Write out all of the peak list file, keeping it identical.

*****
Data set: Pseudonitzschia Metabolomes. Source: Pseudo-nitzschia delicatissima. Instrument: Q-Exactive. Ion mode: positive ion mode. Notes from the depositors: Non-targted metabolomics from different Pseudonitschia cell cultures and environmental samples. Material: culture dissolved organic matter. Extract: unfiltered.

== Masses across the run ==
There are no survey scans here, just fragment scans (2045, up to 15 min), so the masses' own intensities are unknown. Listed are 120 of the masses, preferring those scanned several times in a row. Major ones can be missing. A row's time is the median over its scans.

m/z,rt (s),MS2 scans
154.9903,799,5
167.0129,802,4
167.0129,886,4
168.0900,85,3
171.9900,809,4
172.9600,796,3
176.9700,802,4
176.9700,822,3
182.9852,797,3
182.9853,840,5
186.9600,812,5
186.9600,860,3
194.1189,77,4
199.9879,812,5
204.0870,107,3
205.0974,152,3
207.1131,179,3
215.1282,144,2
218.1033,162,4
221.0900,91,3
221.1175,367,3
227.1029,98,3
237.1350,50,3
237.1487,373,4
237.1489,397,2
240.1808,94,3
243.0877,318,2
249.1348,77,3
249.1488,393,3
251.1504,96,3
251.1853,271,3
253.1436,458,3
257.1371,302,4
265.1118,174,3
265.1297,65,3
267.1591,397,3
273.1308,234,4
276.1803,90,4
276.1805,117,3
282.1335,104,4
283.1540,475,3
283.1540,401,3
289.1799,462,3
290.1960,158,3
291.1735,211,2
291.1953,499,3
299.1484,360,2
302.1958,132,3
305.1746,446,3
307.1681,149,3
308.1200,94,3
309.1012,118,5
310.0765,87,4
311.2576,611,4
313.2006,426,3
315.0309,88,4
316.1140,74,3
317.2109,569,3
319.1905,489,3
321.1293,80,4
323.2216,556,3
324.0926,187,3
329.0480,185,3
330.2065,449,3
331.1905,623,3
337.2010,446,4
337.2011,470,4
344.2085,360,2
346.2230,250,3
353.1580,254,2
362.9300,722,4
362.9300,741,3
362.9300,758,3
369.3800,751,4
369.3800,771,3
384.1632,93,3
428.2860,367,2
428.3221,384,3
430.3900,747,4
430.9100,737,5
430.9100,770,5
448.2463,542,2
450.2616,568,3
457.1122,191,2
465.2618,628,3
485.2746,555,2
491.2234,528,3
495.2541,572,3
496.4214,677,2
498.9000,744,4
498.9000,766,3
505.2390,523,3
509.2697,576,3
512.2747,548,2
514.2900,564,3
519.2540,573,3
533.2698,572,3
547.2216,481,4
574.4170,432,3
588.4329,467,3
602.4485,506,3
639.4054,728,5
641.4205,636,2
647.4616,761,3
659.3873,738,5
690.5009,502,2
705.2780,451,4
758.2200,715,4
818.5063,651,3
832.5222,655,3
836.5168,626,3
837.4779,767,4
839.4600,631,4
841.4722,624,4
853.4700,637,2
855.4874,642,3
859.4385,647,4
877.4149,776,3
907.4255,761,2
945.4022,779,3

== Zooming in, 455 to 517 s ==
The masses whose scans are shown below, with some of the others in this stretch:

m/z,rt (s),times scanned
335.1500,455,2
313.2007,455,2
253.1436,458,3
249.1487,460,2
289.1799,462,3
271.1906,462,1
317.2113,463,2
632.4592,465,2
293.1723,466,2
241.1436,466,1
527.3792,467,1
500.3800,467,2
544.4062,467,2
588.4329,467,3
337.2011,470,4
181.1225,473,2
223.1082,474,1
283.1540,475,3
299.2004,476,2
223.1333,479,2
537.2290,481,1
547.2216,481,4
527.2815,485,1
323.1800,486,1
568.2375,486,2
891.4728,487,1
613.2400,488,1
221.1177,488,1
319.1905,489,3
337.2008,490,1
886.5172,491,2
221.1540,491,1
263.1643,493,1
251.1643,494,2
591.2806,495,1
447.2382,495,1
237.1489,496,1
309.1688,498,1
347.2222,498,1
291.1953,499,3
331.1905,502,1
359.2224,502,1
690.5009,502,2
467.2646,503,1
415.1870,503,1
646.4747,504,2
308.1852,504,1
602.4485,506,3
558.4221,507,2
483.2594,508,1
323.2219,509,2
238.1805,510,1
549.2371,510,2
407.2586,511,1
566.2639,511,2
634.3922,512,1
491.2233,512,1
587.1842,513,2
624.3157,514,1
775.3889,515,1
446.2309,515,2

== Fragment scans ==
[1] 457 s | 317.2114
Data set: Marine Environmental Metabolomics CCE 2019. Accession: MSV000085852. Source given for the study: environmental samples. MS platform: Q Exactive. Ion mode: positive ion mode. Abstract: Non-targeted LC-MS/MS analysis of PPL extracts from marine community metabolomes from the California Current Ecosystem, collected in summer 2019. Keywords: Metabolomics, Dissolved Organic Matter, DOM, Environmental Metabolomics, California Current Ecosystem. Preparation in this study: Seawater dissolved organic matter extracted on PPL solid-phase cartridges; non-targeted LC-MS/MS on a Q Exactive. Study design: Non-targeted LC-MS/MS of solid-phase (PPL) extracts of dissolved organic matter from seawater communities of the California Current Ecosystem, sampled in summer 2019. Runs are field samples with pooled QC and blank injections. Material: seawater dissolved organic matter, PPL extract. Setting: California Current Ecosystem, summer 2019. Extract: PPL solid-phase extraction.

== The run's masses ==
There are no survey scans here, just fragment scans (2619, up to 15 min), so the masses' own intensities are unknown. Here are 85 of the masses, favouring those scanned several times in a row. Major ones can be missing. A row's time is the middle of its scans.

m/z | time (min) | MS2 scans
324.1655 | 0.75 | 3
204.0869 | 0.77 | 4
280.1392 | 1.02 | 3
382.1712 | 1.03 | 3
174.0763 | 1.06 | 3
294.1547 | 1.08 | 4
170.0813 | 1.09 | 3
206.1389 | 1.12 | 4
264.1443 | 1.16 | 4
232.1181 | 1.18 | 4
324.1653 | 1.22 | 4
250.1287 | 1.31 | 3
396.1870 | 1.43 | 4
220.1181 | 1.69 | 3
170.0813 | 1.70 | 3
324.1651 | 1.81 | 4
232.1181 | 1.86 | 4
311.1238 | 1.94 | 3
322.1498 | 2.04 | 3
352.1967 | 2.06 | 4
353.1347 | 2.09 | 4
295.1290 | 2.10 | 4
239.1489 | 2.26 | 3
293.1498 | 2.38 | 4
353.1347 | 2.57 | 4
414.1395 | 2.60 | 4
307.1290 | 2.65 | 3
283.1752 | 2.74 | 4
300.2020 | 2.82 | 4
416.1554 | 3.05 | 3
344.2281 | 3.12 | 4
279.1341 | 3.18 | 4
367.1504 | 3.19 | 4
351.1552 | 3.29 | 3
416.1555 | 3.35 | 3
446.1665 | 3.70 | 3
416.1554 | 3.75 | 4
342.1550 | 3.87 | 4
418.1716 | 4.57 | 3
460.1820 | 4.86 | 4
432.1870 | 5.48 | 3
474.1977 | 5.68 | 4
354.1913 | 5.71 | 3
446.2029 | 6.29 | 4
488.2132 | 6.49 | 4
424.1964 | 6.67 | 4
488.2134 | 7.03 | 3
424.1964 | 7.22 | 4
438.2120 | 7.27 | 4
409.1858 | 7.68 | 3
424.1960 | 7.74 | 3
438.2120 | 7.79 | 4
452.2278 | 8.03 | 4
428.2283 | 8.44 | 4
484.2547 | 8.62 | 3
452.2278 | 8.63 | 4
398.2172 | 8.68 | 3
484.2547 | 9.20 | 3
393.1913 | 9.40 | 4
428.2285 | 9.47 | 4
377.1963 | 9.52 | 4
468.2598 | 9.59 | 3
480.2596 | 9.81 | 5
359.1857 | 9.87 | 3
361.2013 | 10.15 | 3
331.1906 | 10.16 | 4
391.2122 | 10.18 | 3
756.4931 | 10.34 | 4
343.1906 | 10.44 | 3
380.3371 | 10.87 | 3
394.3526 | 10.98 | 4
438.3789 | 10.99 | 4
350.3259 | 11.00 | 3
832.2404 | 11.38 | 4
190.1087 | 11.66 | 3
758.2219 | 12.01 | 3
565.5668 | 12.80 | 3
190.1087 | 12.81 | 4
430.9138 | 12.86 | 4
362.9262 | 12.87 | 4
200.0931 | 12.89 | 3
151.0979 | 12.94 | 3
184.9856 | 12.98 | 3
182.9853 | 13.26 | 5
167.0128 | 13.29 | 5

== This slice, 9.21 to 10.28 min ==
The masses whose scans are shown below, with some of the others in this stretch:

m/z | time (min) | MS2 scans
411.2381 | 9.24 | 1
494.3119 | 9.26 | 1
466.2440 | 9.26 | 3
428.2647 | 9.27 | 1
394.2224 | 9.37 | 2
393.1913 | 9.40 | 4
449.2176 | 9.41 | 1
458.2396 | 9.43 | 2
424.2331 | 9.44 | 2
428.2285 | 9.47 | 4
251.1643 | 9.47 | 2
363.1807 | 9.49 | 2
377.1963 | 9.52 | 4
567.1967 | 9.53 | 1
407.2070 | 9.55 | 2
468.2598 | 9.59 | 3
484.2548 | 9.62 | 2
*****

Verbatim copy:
Data set: Pseudonitzschia Metabolomes. Source: Pseudo-nitzschia delicatissima. Instrument: Q-Exactive. Ion mode: positive ion mode. Notes from the depositors: Non-targted metabolomics from different Pseudonitschia cell cultures and environmental samples. Material: culture dissolved organic matter. Extract: unfiltered.

== Masses across the run ==
There are no survey scans here, just fragment scans (2045, up to 15 min), so the masses' own intensities are unknown. Listed are 120 of the masses, preferring those scanned several times in a row. Major ones can be missing. A row's time is the median over its scans.

m/z,rt (s),MS2 scans
154.9903,799,5
167.0129,802,4
167.0129,886,4
168.0900,85,3
171.9900,809,4
172.9600,796,3
176.9700,802,4
176.9700,822,3
182.9852,797,3
182.9853,840,5
186.9600,812,5
186.9600,860,3
194.1189,77,4
199.9879,812,5
204.0870,107,3
205.0974,152,3
207.1131,179,3
215.1282,144,2
218.1033,162,4
221.0900,91,3
221.1175,367,3
227.1029,98,3
237.1350,50,3
237.1487,373,4
237.1489,397,2
240.1808,94,3
243.0877,318,2
249.1348,77,3
249.1488,393,3
251.1504,96,3
251.1853,271,3
253.1436,458,3
257.1371,302,4
265.1118,174,3
265.1297,65,3
267.1591,397,3
273.1308,234,4
276.1803,90,4
276.1805,117,3
282.1335,104,4
283.1540,475,3
283.1540,401,3
289.1799,462,3
290.1960,158,3
291.1735,211,2
291.1953,499,3
299.1484,360,2
302.1958,132,3
305.1746,446,3
307.1681,149,3
308.1200,94,3
309.1012,118,5
310.0765,87,4
311.2576,611,4
313.2006,426,3
315.0309,88,4
316.1140,74,3
317.2109,569,3
319.1905,489,3
321.1293,80,4
323.2216,556,3
324.0926,187,3
329.0480,185,3
330.2065,449,3
331.1905,623,3
337.2010,446,4
337.2011,470,4
344.2085,360,2
346.2230,250,3
353.1580,254,2
362.9300,722,4
362.9300,741,3
362.9300,758,3
369.3800,751,4
369.3800,771,3
384.1632,93,3
428.2860,367,2
428.3221,384,3
430.3900,747,4
430.9100,737,5
430.9100,770,5
448.2463,542,2
450.2616,568,3
457.1122,191,2
465.2618,628,3
485.2746,555,2
491.2234,528,3
495.2541,572,3
496.4214,677,2
498.9000,744,4
498.9000,766,3
505.2390,523,3
509.2697,576,3
512.2747,548,2
514.2900,564,3
519.2540,573,3
533.2698,572,3
547.2216,481,4
574.4170,432,3
588.4329,467,3
602.4485,506,3
639.4054,728,5
641.4205,636,2
647.4616,761,3
659.3873,738,5
690.5009,502,2
705.2780,451,4
758.2200,715,4
818.5063,651,3
832.5222,655,3
836.5168,626,3
837.4779,767,4
839.4600,631,4
841.4722,624,4
853.4700,637,2
855.4874,642,3
859.4385,647,4
877.4149,776,3
907.4255,761,2
945.4022,779,3

== Zooming in, 455 to 517 s ==
The masses whose scans are shown below, with some of the others in this stretch:

m/z,rt (s),times scanned
335.1500,455,2
313.2007,455,2
253.1436,458,3
249.1487,460,2
289.1799,462,3
271.1906,462,1
317.2113,463,2
632.4592,465,2
293.1723,466,2
241.1436,466,1
527.3792,467,1
500.3800,467,2
544.4062,467,2
588.4329,467,3
337.2011,470,4
181.1225,473,2
223.1082,474,1
283.1540,475,3
299.2004,476,2
223.1333,479,2
537.2290,481,1
547.2216,481,4
527.2815,485,1
323.1800,486,1
568.2375,486,2
891.4728,487,1
613.2400,488,1
221.1177,488,1
319.1905,489,3
337.2008,490,1
886.5172,491,2
221.1540,491,1
263.1643,493,1
251.1643,494,2
591.2806,495,1
447.2382,495,1
237.1489,496,1
309.1688,498,1
347.2222,498,1
291.1953,499,3
331.1905,502,1
359.2224,502,1
690.5009,502,2
467.2646,503,1
415.1870,503,1
646.4747,504,2
308.1852,504,1
602.4485,506,3
558.4221,507,2
483.2594,508,1
323.2219,509,2
238.1805,510,1
549.2371,510,2
407.2586,511,1
566.2639,511,2
634.3922,512,1
491.2233,512,1
587.1842,513,2
624.3157,514,1
775.3889,515,1
446.2309,515,2

== Fragment scans ==
[1] 457 s | 317.2114
Data set: Marine Environmental Metabolomics CCE 2019. Accession: MSV000085852. Source given for the study: environmental samples. MS platform: Q Exactive. Ion mode: positive ion mode. Abstract: Non-targeted LC-MS/MS analysis of PPL extracts from marine community metabolomes from the California Current Ecosystem, collected in summer 2019. Keywords: Metabolomics, Dissolved Organic Matter, DOM, Environmental Metabolomics, California Current Ecosystem. Preparation in this study: Seawater dissolved organic matter extracted on PPL solid-phase cartridges; non-targeted LC-MS/MS on a Q Exactive. Study design: Non-targeted LC-MS/MS of solid-phase (PPL) extracts of dissolved organic matter from seawater communities of the California Current Ecosystem, sampled in summer 2019. Runs are field samples with pooled QC and blank injections. Material: seawater dissolved organic matter, PPL extract. Setting: California Current Ecosystem, summer 2019. Extract: PPL solid-phase extraction.

== The run's masses ==
There are no survey scans here, just fragment scans (2619, up to 15 min), so the masses' own intensities are unknown. Here are 85 of the masses, favouring those scanned several times in a row. Major ones can be missing. A row's time is the middle of its scans.

m/z | time (min) | MS2 scans
324.1655 | 0.75 | 3
204.0869 | 0.77 | 4
280.1392 | 1.02 | 3
382.1712 | 1.03 | 3
174.0763 | 1.06 | 3
294.1547 | 1.08 | 4
170.0813 | 1.09 | 3
206.1389 | 1.12 | 4
264.1443 | 1.16 | 4
232.1181 | 1.18 | 4
324.1653 | 1.22 | 4
250.1287 | 1.31 | 3
396.1870 | 1.43 | 4
220.1181 | 1.69 | 3
170.0813 | 1.70 | 3
324.1651 | 1.81 | 4
232.1181 | 1.86 | 4
311.1238 | 1.94 | 3
322.1498 | 2.04 | 3
352.1967 | 2.06 | 4
353.1347 | 2.09 | 4
295.1290 | 2.10 | 4
239.1489 | 2.26 | 3
293.1498 | 2.38 | 4
353.1347 | 2.57 | 4
414.1395 | 2.60 | 4
307.1290 | 2.65 | 3
283.1752 | 2.74 | 4
300.2020 | 2.82 | 4
416.1554 | 3.05 | 3
344.2281 | 3.12 | 4
279.1341 | 3.18 | 4
367.1504 | 3.19 | 4
351.1552 | 3.29 | 3
416.1555 | 3.35 | 3
446.1665 | 3.70 | 3
416.1554 | 3.75 | 4
342.1550 | 3.87 | 4
418.1716 | 4.57 | 3
460.1820 | 4.86 | 4
432.1870 | 5.48 | 3
474.1977 | 5.68 | 4
354.1913 | 5.71 | 3
446.2029 | 6.29 | 4
488.2132 | 6.49 | 4
424.1964 | 6.67 | 4
488.2134 | 7.03 | 3
424.1964 | 7.22 | 4
438.2120 | 7.27 | 4
409.1858 | 7.68 | 3
424.1960 | 7.74 | 3
438.2120 | 7.79 | 4
452.2278 | 8.03 | 4
428.2283 | 8.44 | 4
484.2547 | 8.62 | 3
452.2278 | 8.63 | 4
398.2172 | 8.68 | 3
484.2547 | 9.20 | 3
393.1913 | 9.40 | 4
428.2285 | 9.47 | 4
377.1963 | 9.52 | 4
468.2598 | 9.59 | 3
480.2596 | 9.81 | 5
359.1857 | 9.87 | 3
361.2013 | 10.15 | 3
331.1906 | 10.16 | 4
391.2122 | 10.18 | 3
756.4931 | 10.34 | 4
343.1906 | 10.44 | 3
380.3371 | 10.87 | 3
394.3526 | 10.98 | 4
438.3789 | 10.99 | 4
350.3259 | 11.00 | 3
832.2404 | 11.38 | 4
190.1087 | 11.66 | 3
758.2219 | 12.01 | 3
565.5668 | 12.80 | 3
190.1087 | 12.81 | 4
430.9138 | 12.86 | 4
362.9262 | 12.87 | 4
200.0931 | 12.89 | 3
151.0979 | 12.94 | 3
184.9856 | 12.98 | 3
182.9853 | 13.26 | 5
167.0128 | 13.29 | 5

== This slice, 9.21 to 10.28 min ==
The masses whose scans are shown below, with some of the others in this stretch:

m/z | time (min) | MS2 scans
411.2381 | 9.24 | 1
494.3119 | 9.26 | 1
466.2440 | 9.26 | 3
428.2647 | 9.27 | 1
394.2224 | 9.37 | 2
393.1913 | 9.40 | 4
449.2176 | 9.41 | 1
458.2396 | 9.43 | 2
424.2331 | 9.44 | 2
428.2285 | 9.47 | 4
251.1643 | 9.47 | 2
363.1807 | 9.49 | 2
377.1963 | 9.52 | 4
567.1967 | 9.53 | 1
407.2070 | 9.55 | 2
468.2598 | 9.59 | 3
484.2548 | 9.62 | 2